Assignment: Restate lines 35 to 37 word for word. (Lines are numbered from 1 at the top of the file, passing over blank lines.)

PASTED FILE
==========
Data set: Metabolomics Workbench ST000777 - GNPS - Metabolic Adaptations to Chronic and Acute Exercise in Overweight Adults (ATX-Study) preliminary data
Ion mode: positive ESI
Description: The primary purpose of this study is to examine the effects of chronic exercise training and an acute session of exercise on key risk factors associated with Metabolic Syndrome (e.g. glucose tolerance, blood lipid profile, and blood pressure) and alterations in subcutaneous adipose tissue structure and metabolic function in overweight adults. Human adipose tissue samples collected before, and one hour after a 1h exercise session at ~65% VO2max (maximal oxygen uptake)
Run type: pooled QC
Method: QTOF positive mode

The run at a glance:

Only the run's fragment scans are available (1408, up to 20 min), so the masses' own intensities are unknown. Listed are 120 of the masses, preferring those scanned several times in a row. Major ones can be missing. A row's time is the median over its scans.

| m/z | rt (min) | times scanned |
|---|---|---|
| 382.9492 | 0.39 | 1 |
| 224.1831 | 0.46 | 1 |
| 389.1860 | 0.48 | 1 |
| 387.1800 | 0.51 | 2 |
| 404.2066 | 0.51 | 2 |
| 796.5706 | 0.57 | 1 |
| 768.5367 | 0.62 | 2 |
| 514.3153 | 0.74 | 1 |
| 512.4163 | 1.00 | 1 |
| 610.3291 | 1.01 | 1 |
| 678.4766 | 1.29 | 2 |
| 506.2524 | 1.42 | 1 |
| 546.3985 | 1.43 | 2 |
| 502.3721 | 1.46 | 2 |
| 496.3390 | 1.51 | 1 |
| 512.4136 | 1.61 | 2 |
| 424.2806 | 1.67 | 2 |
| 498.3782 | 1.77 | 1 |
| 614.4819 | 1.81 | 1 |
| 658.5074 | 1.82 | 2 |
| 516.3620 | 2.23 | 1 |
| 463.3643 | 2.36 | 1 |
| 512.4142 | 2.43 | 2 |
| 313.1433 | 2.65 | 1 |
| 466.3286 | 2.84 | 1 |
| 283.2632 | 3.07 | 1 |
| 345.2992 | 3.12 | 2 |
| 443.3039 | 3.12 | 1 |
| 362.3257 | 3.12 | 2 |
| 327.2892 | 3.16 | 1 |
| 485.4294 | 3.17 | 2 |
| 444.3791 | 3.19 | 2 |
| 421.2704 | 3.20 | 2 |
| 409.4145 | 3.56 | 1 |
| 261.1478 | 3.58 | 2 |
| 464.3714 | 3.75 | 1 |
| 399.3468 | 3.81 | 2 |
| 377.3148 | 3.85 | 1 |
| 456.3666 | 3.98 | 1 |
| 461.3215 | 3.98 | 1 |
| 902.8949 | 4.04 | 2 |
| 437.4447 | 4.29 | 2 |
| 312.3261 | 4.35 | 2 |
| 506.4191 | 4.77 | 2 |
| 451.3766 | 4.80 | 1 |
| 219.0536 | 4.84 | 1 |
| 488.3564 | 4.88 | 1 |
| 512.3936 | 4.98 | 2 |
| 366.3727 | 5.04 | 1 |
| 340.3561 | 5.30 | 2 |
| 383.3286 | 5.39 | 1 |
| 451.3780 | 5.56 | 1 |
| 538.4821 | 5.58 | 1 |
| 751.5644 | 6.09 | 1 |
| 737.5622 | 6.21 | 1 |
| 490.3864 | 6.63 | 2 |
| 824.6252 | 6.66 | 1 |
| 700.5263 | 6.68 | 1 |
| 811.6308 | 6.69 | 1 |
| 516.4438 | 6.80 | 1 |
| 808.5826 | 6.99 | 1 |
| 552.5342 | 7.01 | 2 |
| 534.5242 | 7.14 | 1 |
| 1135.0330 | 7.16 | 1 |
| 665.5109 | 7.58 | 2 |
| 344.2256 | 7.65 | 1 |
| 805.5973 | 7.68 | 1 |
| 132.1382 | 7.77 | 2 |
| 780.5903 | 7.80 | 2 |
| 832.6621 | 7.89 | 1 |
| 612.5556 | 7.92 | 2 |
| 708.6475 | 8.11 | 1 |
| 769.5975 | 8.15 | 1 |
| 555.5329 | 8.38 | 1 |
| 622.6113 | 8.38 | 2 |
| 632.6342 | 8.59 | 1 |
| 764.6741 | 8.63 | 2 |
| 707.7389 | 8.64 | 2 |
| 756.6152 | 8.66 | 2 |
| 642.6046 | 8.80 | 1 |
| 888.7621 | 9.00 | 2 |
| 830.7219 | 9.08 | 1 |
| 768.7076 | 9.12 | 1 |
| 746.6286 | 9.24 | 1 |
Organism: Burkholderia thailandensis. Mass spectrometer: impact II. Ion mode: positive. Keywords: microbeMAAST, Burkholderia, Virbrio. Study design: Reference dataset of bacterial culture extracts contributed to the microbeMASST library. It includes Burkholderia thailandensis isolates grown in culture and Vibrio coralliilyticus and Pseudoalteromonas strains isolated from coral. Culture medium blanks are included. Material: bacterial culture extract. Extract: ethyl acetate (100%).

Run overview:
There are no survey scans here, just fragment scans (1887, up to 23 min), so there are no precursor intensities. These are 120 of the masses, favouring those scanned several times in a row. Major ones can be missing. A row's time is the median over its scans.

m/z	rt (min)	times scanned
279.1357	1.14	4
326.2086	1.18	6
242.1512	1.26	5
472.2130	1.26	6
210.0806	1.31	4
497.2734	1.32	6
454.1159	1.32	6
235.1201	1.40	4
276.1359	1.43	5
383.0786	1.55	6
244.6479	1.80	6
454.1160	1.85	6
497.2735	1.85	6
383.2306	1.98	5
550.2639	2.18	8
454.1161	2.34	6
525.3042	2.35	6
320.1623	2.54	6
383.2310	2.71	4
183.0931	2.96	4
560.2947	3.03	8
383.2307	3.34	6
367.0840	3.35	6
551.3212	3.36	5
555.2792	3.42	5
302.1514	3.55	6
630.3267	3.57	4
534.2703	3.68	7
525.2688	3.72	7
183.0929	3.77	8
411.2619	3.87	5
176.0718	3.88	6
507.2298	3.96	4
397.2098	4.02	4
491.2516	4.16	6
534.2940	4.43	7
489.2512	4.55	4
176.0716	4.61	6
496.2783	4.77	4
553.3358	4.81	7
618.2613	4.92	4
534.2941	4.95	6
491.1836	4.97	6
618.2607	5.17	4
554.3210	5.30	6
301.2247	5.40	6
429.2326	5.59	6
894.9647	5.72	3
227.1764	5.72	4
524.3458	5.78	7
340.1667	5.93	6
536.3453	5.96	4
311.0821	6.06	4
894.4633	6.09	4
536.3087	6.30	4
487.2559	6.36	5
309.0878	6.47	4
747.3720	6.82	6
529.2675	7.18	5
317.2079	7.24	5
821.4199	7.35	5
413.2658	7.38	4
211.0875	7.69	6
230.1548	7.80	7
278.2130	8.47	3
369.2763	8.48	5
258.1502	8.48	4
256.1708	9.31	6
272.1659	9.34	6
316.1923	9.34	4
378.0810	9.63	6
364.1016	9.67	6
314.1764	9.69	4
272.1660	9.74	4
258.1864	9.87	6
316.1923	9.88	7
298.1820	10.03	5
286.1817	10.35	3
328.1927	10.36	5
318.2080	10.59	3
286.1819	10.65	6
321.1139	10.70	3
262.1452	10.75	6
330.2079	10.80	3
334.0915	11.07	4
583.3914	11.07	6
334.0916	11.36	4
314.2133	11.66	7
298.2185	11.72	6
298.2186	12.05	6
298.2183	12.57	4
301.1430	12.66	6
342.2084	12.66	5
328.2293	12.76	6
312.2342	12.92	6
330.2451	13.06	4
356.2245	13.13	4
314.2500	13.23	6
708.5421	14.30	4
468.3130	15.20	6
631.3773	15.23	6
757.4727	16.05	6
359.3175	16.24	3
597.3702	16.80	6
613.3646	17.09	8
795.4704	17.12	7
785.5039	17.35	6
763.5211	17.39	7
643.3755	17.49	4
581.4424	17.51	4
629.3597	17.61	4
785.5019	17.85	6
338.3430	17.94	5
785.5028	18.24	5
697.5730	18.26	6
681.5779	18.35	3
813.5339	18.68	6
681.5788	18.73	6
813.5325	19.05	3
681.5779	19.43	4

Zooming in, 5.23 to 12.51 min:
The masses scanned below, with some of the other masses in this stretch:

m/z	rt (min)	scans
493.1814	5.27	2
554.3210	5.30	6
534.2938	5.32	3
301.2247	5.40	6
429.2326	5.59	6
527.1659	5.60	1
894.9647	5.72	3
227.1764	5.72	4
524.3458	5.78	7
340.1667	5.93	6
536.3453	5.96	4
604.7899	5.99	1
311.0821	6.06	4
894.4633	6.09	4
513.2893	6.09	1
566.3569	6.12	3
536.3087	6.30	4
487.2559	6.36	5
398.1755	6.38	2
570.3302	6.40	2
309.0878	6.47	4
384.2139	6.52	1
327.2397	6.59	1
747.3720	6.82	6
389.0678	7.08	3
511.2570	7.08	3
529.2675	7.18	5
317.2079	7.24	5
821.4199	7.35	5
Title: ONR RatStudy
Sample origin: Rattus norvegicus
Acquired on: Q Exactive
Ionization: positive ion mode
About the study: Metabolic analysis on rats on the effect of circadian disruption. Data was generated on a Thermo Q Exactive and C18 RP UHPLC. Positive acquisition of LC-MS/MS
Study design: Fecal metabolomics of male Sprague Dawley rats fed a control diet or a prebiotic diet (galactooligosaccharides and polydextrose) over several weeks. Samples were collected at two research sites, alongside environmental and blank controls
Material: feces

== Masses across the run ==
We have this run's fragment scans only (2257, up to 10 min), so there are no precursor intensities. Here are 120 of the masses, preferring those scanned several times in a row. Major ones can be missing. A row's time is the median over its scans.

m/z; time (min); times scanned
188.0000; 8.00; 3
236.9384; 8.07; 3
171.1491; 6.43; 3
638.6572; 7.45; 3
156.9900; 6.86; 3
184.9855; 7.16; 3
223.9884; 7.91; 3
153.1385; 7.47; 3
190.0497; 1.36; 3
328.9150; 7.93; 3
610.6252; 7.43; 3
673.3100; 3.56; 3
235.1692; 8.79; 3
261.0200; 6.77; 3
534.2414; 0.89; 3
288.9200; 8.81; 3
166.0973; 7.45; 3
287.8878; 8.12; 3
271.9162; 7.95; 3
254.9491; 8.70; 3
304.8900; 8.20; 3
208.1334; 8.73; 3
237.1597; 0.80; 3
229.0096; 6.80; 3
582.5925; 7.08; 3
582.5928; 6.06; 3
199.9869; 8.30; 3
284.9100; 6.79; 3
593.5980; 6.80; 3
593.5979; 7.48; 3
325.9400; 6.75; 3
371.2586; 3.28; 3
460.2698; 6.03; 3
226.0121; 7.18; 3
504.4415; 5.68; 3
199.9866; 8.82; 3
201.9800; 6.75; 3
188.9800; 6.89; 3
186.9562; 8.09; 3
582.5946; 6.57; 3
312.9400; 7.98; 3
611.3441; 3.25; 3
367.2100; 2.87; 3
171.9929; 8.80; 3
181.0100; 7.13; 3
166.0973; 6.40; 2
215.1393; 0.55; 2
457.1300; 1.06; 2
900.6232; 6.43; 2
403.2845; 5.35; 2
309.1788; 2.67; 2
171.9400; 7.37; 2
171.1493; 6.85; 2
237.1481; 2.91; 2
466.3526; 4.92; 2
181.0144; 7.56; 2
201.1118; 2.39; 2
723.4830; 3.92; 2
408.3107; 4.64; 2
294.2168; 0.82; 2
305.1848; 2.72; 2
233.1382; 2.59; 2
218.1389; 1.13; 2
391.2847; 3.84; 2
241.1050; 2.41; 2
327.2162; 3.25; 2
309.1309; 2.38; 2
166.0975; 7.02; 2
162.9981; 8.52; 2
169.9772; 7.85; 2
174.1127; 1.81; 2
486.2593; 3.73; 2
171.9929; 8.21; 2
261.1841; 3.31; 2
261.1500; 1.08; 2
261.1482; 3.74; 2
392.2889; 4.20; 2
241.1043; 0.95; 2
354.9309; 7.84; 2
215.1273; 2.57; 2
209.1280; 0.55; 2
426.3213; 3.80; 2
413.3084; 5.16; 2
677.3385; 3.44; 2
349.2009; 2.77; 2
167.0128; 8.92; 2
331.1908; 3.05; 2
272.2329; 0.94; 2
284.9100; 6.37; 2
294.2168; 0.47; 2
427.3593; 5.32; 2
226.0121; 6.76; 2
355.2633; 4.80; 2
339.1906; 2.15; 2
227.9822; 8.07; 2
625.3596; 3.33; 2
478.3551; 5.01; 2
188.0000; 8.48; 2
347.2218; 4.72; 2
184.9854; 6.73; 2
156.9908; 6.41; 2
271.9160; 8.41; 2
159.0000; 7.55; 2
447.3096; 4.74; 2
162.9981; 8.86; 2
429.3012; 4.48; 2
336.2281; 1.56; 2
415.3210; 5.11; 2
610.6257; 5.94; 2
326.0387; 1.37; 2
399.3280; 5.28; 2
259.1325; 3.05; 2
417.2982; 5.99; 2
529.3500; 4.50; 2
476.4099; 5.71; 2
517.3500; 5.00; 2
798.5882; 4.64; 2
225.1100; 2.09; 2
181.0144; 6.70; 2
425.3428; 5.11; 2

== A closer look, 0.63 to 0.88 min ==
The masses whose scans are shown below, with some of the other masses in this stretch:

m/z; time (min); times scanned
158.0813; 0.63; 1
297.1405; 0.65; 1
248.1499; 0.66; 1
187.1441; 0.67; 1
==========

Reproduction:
| 283.2632 | 3.07 | 1 |
| 345.2992 | 3.12 | 2 |
| 443.3039 | 3.12 | 1 |